During the Herzegovina Uprising (1875–77), the Bileća and Trebinje region was led by serdar Todor Mujičić, Gligor Milićević, Vasilj Svorcan and Sava Jakšić.
During the period of Austro-Hungarian administration (1878–1918), several fortifications were built on the surrounding hills, and there was a garrison based in the town. The imperial administrators also modernized the town, expanding it westwards, building the present main street, as well as several squares, parks, schools, tobacco plantations, etc.
SFR Yugoslavia (1945–92)
Trebinje grew rapidly in the era of Josip Broz Tito's Socialist Federal Republic of Yugoslavia between 1945 and 1980. It especially developed its hydroelectric potential with dams, artificial lakes, tunnels, and hydroelectric plants. This industrial development brought a large increase in the urban population of Trebinje.
Bosnian War (1992–95)
Trebinje was the largest town in Serb-held eastern Herzegovina during the Bosnian War. It was controlled by Bosnian Serb forces from the fall of 1991, and was used as a major command and artillery base by Yugoslav People's Army (JNA) troops besieging the Croatian town of Dubrovnik. In 1992 Trebinje was declared the capital of the self-proclaimed Serbian Autonomous Region of Herzegovina (Serbian: Српска аутономна област Херцеговина). Bosniak residents were subsequently conscripted to fight with the JNA and if refused they were executed, and thus they fled the region. Ten of the town's mosques were razed to the ground during the war.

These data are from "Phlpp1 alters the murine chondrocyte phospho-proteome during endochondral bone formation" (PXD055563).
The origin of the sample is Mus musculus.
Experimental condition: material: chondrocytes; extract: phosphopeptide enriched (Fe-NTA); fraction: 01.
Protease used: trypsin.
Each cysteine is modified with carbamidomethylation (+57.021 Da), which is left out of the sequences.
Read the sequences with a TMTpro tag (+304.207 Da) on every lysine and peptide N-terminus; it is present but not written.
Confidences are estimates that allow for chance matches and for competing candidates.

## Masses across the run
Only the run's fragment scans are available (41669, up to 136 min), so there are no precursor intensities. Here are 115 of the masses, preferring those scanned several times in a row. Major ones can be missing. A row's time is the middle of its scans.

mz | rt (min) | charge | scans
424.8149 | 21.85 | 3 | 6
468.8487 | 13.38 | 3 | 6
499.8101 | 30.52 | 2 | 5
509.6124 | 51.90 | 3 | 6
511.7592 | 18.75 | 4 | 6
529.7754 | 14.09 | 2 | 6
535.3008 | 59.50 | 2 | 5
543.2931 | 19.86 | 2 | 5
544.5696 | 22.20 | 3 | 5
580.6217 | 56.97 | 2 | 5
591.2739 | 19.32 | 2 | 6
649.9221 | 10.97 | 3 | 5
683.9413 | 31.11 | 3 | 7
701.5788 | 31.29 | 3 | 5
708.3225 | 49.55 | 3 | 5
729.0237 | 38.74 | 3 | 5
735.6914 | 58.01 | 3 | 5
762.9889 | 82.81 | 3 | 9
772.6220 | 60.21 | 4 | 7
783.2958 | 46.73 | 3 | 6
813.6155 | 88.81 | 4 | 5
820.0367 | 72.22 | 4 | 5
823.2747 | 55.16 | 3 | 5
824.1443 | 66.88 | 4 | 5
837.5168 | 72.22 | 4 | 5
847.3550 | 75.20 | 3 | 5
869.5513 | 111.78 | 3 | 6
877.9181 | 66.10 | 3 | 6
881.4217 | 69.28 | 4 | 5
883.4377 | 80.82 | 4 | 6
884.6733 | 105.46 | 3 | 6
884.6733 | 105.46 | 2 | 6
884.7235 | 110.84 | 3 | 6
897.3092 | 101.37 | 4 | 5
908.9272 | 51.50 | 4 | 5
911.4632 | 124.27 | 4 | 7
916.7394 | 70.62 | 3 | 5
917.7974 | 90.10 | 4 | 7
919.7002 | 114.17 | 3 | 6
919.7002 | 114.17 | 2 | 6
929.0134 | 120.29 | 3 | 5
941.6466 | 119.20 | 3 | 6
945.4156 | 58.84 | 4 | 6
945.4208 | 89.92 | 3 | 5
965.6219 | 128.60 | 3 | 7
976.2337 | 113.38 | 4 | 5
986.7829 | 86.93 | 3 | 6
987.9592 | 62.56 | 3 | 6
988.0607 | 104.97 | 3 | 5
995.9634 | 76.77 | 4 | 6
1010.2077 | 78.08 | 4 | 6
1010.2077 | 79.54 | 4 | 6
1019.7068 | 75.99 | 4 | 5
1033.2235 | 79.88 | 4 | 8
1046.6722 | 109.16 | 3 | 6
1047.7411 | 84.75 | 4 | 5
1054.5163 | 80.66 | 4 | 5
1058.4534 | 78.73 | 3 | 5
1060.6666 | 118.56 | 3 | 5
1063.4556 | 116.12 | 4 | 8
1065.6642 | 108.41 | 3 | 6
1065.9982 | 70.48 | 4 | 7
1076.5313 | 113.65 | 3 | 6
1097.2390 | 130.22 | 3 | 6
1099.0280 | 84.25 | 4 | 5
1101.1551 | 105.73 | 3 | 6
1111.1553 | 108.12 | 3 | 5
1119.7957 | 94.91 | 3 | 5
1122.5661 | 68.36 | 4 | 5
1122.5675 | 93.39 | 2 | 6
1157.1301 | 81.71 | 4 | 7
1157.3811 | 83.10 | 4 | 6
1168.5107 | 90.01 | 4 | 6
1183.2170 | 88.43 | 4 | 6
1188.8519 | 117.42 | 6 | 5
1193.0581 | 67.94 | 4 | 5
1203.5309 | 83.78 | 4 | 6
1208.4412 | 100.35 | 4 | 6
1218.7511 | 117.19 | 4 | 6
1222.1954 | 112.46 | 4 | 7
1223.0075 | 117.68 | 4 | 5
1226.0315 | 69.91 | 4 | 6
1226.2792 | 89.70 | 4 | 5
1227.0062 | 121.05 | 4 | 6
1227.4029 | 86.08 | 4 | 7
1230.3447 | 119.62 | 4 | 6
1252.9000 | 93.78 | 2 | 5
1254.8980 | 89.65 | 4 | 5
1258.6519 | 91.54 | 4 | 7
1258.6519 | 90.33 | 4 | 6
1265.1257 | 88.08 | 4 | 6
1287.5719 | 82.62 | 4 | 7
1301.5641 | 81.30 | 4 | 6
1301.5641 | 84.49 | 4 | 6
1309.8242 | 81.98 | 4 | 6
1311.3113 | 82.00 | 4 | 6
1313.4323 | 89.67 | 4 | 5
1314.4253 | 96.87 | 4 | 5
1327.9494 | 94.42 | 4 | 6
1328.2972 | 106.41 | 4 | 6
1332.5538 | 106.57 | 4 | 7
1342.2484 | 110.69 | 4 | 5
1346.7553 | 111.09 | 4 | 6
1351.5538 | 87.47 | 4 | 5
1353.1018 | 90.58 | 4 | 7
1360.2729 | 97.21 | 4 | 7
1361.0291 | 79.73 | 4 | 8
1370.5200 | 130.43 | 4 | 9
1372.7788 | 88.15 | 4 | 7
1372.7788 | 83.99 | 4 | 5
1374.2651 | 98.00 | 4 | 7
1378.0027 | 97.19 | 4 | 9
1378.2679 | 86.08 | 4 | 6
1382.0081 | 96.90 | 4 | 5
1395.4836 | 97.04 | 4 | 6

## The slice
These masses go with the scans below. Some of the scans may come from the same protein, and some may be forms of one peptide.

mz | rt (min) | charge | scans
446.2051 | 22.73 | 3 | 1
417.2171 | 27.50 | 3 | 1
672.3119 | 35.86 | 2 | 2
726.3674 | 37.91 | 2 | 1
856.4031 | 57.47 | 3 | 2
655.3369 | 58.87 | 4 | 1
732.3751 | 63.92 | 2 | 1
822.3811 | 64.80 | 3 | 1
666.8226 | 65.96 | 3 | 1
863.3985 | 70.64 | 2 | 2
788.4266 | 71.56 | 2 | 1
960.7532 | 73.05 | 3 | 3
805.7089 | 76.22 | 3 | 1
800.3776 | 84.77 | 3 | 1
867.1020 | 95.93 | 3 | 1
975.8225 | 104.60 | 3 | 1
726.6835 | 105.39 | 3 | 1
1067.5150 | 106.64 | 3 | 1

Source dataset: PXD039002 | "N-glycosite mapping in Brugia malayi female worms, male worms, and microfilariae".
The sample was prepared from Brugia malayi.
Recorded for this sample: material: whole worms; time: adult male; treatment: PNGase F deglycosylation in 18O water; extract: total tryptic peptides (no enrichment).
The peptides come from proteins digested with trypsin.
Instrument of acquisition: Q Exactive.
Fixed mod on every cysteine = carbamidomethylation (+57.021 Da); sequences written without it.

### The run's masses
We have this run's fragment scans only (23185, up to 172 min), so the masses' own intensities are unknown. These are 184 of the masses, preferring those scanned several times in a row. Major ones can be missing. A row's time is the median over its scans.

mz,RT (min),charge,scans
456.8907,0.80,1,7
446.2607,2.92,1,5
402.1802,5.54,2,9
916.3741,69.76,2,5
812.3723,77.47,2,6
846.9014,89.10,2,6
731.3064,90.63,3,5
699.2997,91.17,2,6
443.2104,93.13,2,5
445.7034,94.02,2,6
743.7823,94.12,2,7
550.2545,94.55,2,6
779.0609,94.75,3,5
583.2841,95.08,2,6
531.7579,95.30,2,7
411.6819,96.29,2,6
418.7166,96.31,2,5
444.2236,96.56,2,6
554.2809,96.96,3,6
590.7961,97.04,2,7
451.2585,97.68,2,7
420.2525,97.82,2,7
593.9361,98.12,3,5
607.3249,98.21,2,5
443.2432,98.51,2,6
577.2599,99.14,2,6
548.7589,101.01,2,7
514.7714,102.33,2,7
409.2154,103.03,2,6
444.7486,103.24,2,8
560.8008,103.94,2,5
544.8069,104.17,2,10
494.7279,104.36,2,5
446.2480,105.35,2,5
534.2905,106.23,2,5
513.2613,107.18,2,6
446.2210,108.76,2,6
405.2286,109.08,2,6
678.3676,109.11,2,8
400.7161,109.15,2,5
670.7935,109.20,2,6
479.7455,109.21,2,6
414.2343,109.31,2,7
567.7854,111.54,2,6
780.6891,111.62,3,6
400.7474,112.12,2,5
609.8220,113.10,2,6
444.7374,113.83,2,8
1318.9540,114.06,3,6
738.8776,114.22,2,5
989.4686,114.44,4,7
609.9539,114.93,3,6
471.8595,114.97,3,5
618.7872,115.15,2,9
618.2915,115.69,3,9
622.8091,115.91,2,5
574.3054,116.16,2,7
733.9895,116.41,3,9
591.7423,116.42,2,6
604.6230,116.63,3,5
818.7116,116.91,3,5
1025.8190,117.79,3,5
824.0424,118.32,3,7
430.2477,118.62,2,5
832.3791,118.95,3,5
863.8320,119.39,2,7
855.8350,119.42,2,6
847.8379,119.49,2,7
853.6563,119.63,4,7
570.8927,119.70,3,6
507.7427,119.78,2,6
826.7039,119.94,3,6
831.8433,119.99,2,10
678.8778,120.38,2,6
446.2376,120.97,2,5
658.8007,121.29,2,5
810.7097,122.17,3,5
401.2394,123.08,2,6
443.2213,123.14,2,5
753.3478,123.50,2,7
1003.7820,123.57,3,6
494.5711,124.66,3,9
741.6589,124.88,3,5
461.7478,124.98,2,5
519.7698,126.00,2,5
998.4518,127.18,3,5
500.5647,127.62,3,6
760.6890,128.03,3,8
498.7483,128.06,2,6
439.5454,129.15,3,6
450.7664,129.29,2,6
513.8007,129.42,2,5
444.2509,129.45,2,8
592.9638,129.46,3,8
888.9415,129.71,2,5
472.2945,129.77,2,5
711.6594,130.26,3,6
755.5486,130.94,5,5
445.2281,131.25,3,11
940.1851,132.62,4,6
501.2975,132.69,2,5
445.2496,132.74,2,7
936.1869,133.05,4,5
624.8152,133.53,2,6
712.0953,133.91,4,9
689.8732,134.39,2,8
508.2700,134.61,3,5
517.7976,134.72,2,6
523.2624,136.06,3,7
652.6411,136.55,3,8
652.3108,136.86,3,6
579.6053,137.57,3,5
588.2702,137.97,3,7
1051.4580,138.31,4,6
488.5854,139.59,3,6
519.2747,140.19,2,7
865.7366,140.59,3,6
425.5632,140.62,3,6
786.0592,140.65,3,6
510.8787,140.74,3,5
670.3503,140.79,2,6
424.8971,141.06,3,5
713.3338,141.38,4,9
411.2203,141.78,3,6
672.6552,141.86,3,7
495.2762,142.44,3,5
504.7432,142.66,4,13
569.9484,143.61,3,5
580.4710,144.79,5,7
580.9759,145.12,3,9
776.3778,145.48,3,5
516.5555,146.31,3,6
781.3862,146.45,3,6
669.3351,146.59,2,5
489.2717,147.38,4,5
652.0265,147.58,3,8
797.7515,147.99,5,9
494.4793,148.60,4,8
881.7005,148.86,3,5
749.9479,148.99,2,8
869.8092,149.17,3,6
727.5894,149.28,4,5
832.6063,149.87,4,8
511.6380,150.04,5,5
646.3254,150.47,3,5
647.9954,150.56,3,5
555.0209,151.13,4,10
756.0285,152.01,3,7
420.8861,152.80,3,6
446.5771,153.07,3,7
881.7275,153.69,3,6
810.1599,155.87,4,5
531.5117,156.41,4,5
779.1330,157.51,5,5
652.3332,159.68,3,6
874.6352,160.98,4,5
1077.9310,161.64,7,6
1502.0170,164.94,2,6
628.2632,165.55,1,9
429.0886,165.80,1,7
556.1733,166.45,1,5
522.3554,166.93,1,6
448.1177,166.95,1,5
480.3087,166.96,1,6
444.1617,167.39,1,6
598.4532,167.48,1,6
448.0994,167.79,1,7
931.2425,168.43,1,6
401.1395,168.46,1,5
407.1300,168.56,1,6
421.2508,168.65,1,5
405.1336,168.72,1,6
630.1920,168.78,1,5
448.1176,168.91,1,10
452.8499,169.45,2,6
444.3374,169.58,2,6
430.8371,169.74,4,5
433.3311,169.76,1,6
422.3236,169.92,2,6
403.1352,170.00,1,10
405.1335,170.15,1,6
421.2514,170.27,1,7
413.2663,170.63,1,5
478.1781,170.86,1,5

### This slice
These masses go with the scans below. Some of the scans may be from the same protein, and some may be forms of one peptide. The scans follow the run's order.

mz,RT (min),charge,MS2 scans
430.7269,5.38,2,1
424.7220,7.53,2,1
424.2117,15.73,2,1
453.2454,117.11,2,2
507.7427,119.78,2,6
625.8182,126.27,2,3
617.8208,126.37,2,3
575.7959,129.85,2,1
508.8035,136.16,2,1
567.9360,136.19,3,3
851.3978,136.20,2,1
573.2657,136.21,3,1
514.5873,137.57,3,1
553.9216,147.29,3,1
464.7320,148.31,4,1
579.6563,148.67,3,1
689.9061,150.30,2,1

Trebinje is one of two municipalities created from the former Yugoslav municipality of Trebinje of the 1991 census, the other being Ravno in the Federation of Bosnia and Herzegovina. As of 2018, it has a total of 178 settlements that comprise it (including city proper area of Trebinje):
- Arslanagića Most
- Begović Kula
- Bogojević Selo
- Brani Do
- Desin Selo
- Djedići, Do
- Donja Kočela
- Donje Čičevo
- Donje Grančarevo
- Donje Vrbno
- Donji Orovac
- Dražin Do
- Gola Glavica
- Gornja Kočela
- Gornje Čičevo
- Gornje Grančarevo
- Gornje Vrbno
- Gornji Orovac
- Jasenica Lug
- Kremeni Do
- Kunja Glavica
- Marić Međine
- Orašje Popovo
- Orašje Površ
- Orašje Zubci
- Parojska Njiva
- Poljice Čičevo
- Poljice Popovo
- Prhinje Pridvorci
- Rapti Bobani
- Rapti Zupci
- Staro Slano
- Šćenica Ljubomir
- Velja Gora
- Vrpolje Ljubomir
- Vrpolje Zagora
According to the 2013 census results, the city of Trebinje has 31,433 inhabitants.
|Population of settlements – Trebinje municipality|
|Ethnic composition – Trebinje city|
|Total||25,589 (100,0%)||21,870 (100,0%)||17,271 (100,0%)||3,530 (100,0%)|
|Serbs||14,915 (68,20%)||9,489 (54,94%)||1,788 (50,65%)|
|Bosniaks||4,228 (19,33%)||3,039 (17,60%)||1,211 (34,31%)|
|Yugoslavs||1,470 (6,722%)||3,364 (19,48%)||124 (3,513%)|
|Others||910 (4,161%)||158 (0,915%)||51 (1,445%)|
|Croats||347 (1,587%)||412 (2,386%)||208 (5,892%)|
|Montenegrins||727 (4,209%)||120 (3,399%)|